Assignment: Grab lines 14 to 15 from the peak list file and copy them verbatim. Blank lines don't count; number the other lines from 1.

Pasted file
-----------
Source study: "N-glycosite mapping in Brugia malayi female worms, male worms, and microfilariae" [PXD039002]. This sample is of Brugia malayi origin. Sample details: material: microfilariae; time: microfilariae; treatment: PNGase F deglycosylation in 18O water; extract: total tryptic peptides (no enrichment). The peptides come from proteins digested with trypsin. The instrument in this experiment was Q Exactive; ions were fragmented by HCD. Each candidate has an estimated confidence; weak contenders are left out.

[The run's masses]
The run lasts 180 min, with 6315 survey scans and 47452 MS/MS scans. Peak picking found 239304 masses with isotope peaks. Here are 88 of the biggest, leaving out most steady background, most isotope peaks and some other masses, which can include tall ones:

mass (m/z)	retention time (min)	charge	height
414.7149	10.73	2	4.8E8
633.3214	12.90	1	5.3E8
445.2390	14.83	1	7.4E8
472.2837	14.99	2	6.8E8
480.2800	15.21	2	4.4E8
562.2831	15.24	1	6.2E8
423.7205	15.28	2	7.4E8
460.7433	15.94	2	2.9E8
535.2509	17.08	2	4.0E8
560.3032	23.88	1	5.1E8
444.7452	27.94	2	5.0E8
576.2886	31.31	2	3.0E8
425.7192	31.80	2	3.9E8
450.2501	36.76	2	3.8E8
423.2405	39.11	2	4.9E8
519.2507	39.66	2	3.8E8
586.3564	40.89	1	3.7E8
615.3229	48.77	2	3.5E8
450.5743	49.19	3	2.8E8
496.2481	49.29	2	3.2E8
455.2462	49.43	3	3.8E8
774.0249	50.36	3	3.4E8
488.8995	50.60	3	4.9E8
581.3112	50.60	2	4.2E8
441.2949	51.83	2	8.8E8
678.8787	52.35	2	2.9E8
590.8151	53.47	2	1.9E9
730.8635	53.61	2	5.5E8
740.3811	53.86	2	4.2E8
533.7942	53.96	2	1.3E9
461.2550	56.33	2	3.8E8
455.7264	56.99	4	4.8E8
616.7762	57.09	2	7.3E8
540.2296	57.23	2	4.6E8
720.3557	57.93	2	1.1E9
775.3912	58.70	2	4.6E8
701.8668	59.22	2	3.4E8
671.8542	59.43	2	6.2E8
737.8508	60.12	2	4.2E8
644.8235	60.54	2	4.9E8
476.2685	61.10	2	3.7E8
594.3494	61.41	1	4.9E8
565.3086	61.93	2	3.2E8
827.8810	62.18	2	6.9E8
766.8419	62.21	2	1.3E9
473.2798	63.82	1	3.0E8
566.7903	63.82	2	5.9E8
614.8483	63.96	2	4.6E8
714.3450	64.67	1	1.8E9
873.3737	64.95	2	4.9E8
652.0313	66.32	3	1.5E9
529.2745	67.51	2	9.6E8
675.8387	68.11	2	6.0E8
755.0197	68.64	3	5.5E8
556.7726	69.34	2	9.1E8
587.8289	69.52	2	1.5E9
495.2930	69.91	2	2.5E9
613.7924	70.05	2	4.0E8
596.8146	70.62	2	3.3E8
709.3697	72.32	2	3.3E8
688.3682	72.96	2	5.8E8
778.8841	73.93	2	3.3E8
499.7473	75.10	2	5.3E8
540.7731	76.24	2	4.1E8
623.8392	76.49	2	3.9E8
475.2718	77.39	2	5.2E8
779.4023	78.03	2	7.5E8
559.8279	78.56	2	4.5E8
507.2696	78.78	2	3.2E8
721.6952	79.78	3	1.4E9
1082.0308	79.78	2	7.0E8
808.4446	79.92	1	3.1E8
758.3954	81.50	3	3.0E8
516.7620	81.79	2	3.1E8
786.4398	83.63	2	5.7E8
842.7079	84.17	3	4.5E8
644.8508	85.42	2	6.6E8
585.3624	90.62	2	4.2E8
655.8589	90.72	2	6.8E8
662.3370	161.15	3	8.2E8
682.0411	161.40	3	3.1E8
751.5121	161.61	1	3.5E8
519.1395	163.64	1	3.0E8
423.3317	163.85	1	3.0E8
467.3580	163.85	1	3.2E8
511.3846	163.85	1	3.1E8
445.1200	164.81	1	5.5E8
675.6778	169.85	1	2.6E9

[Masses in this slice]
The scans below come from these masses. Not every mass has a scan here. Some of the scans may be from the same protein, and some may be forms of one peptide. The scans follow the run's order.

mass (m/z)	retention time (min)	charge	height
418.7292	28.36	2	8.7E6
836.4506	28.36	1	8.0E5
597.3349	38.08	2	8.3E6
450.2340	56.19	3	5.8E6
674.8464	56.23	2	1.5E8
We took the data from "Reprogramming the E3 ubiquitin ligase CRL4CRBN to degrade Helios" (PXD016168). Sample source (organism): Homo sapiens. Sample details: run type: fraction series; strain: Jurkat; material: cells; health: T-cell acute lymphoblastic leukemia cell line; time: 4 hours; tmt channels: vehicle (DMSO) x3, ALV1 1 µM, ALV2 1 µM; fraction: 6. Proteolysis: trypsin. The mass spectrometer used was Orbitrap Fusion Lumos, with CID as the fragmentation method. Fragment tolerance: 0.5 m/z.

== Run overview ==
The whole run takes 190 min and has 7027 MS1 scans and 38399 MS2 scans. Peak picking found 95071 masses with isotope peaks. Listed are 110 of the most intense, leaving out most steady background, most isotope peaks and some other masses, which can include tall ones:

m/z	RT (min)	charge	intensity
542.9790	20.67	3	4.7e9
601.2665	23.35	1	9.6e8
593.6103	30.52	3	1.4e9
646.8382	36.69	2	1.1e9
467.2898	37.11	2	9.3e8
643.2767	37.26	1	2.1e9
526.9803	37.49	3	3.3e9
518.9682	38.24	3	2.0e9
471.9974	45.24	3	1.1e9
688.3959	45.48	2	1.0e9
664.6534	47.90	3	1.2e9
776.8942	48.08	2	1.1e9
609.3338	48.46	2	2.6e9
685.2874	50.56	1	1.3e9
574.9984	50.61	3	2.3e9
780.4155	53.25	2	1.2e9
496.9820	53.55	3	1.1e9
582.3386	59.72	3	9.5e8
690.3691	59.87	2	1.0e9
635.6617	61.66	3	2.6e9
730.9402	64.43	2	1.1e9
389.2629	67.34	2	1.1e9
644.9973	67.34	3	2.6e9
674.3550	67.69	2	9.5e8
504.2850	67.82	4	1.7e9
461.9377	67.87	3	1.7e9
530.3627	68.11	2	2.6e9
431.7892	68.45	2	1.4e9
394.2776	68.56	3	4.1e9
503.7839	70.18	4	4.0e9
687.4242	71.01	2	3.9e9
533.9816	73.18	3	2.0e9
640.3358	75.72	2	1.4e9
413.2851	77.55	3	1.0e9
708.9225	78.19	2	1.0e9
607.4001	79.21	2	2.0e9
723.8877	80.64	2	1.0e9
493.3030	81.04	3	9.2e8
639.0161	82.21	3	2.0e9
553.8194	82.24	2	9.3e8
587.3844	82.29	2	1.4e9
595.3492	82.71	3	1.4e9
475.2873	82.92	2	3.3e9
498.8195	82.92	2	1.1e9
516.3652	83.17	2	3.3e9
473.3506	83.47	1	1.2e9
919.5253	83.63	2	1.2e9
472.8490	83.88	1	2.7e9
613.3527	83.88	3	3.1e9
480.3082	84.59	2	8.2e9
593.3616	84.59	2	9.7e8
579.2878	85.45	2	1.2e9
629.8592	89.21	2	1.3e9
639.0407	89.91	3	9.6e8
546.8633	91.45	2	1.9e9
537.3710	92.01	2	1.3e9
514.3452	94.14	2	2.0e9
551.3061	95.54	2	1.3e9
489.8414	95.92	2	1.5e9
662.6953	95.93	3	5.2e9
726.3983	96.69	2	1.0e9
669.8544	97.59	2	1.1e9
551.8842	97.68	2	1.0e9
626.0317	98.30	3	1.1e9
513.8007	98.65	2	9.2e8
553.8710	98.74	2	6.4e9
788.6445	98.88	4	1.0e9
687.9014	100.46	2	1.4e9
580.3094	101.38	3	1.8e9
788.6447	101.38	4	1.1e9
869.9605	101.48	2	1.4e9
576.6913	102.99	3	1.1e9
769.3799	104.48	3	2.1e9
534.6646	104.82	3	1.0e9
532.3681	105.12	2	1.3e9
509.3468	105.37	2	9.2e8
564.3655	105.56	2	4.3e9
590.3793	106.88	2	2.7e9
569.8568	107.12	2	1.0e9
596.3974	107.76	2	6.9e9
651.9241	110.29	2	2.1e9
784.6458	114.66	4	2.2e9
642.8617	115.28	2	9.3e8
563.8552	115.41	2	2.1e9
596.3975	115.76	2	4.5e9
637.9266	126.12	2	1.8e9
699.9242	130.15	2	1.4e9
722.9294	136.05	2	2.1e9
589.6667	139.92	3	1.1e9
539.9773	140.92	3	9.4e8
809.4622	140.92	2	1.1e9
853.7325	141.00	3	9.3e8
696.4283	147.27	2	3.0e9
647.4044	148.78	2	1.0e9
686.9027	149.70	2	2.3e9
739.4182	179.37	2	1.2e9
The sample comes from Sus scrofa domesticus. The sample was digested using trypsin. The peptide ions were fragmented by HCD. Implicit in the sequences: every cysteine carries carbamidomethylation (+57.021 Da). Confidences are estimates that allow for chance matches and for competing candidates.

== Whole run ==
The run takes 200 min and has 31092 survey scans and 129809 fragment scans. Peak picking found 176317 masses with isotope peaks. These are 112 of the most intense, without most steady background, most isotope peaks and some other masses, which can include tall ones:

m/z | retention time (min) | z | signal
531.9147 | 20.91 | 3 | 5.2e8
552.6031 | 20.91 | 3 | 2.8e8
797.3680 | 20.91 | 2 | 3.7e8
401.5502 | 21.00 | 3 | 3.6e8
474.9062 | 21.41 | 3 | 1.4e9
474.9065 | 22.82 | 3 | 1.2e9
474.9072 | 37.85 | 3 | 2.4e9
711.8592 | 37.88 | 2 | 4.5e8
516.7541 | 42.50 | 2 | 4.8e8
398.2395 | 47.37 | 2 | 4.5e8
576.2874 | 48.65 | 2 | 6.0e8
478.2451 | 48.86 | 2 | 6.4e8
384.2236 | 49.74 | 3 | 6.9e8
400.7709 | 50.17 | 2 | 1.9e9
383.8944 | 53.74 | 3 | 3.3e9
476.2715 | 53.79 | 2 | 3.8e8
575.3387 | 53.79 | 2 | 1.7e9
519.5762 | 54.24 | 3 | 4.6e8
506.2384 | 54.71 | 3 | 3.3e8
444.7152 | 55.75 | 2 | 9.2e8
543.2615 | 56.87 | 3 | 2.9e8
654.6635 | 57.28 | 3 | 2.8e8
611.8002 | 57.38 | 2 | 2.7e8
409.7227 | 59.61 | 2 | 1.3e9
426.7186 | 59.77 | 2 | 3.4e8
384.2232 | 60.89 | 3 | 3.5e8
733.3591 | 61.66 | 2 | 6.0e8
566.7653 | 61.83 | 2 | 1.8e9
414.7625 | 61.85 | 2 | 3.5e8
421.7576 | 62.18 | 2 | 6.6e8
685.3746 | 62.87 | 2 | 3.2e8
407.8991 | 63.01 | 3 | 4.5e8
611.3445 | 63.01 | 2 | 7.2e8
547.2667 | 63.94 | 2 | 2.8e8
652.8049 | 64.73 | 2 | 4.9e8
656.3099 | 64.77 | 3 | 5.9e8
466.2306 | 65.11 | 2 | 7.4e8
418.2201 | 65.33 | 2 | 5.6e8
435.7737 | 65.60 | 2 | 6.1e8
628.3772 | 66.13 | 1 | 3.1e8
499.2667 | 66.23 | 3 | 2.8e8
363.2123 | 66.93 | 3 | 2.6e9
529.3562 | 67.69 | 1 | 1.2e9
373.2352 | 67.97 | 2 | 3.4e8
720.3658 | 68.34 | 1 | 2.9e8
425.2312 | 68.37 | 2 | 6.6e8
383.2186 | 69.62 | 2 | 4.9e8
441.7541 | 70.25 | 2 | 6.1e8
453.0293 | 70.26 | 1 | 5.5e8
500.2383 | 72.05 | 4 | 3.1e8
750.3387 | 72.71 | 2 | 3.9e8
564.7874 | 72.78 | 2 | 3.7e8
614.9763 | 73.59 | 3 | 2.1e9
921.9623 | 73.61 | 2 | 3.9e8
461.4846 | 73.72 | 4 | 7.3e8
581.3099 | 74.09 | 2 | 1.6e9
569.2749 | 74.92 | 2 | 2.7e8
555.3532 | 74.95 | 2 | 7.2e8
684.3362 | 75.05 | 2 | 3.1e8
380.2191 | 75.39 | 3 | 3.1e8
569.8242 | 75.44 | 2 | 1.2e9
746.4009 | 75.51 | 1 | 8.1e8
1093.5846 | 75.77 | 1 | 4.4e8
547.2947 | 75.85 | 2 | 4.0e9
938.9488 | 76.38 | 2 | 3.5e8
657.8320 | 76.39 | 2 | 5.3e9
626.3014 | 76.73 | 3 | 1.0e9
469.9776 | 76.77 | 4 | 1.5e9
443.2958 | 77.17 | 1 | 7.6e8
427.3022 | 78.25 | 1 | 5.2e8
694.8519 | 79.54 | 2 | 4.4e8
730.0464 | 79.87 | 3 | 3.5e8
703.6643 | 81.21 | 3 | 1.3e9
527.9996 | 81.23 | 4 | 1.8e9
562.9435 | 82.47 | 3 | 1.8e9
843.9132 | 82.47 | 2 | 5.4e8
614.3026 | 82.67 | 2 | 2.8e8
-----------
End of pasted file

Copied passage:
560.3032	23.88	1	5.1E8
444.7452	27.94	2	5.0E8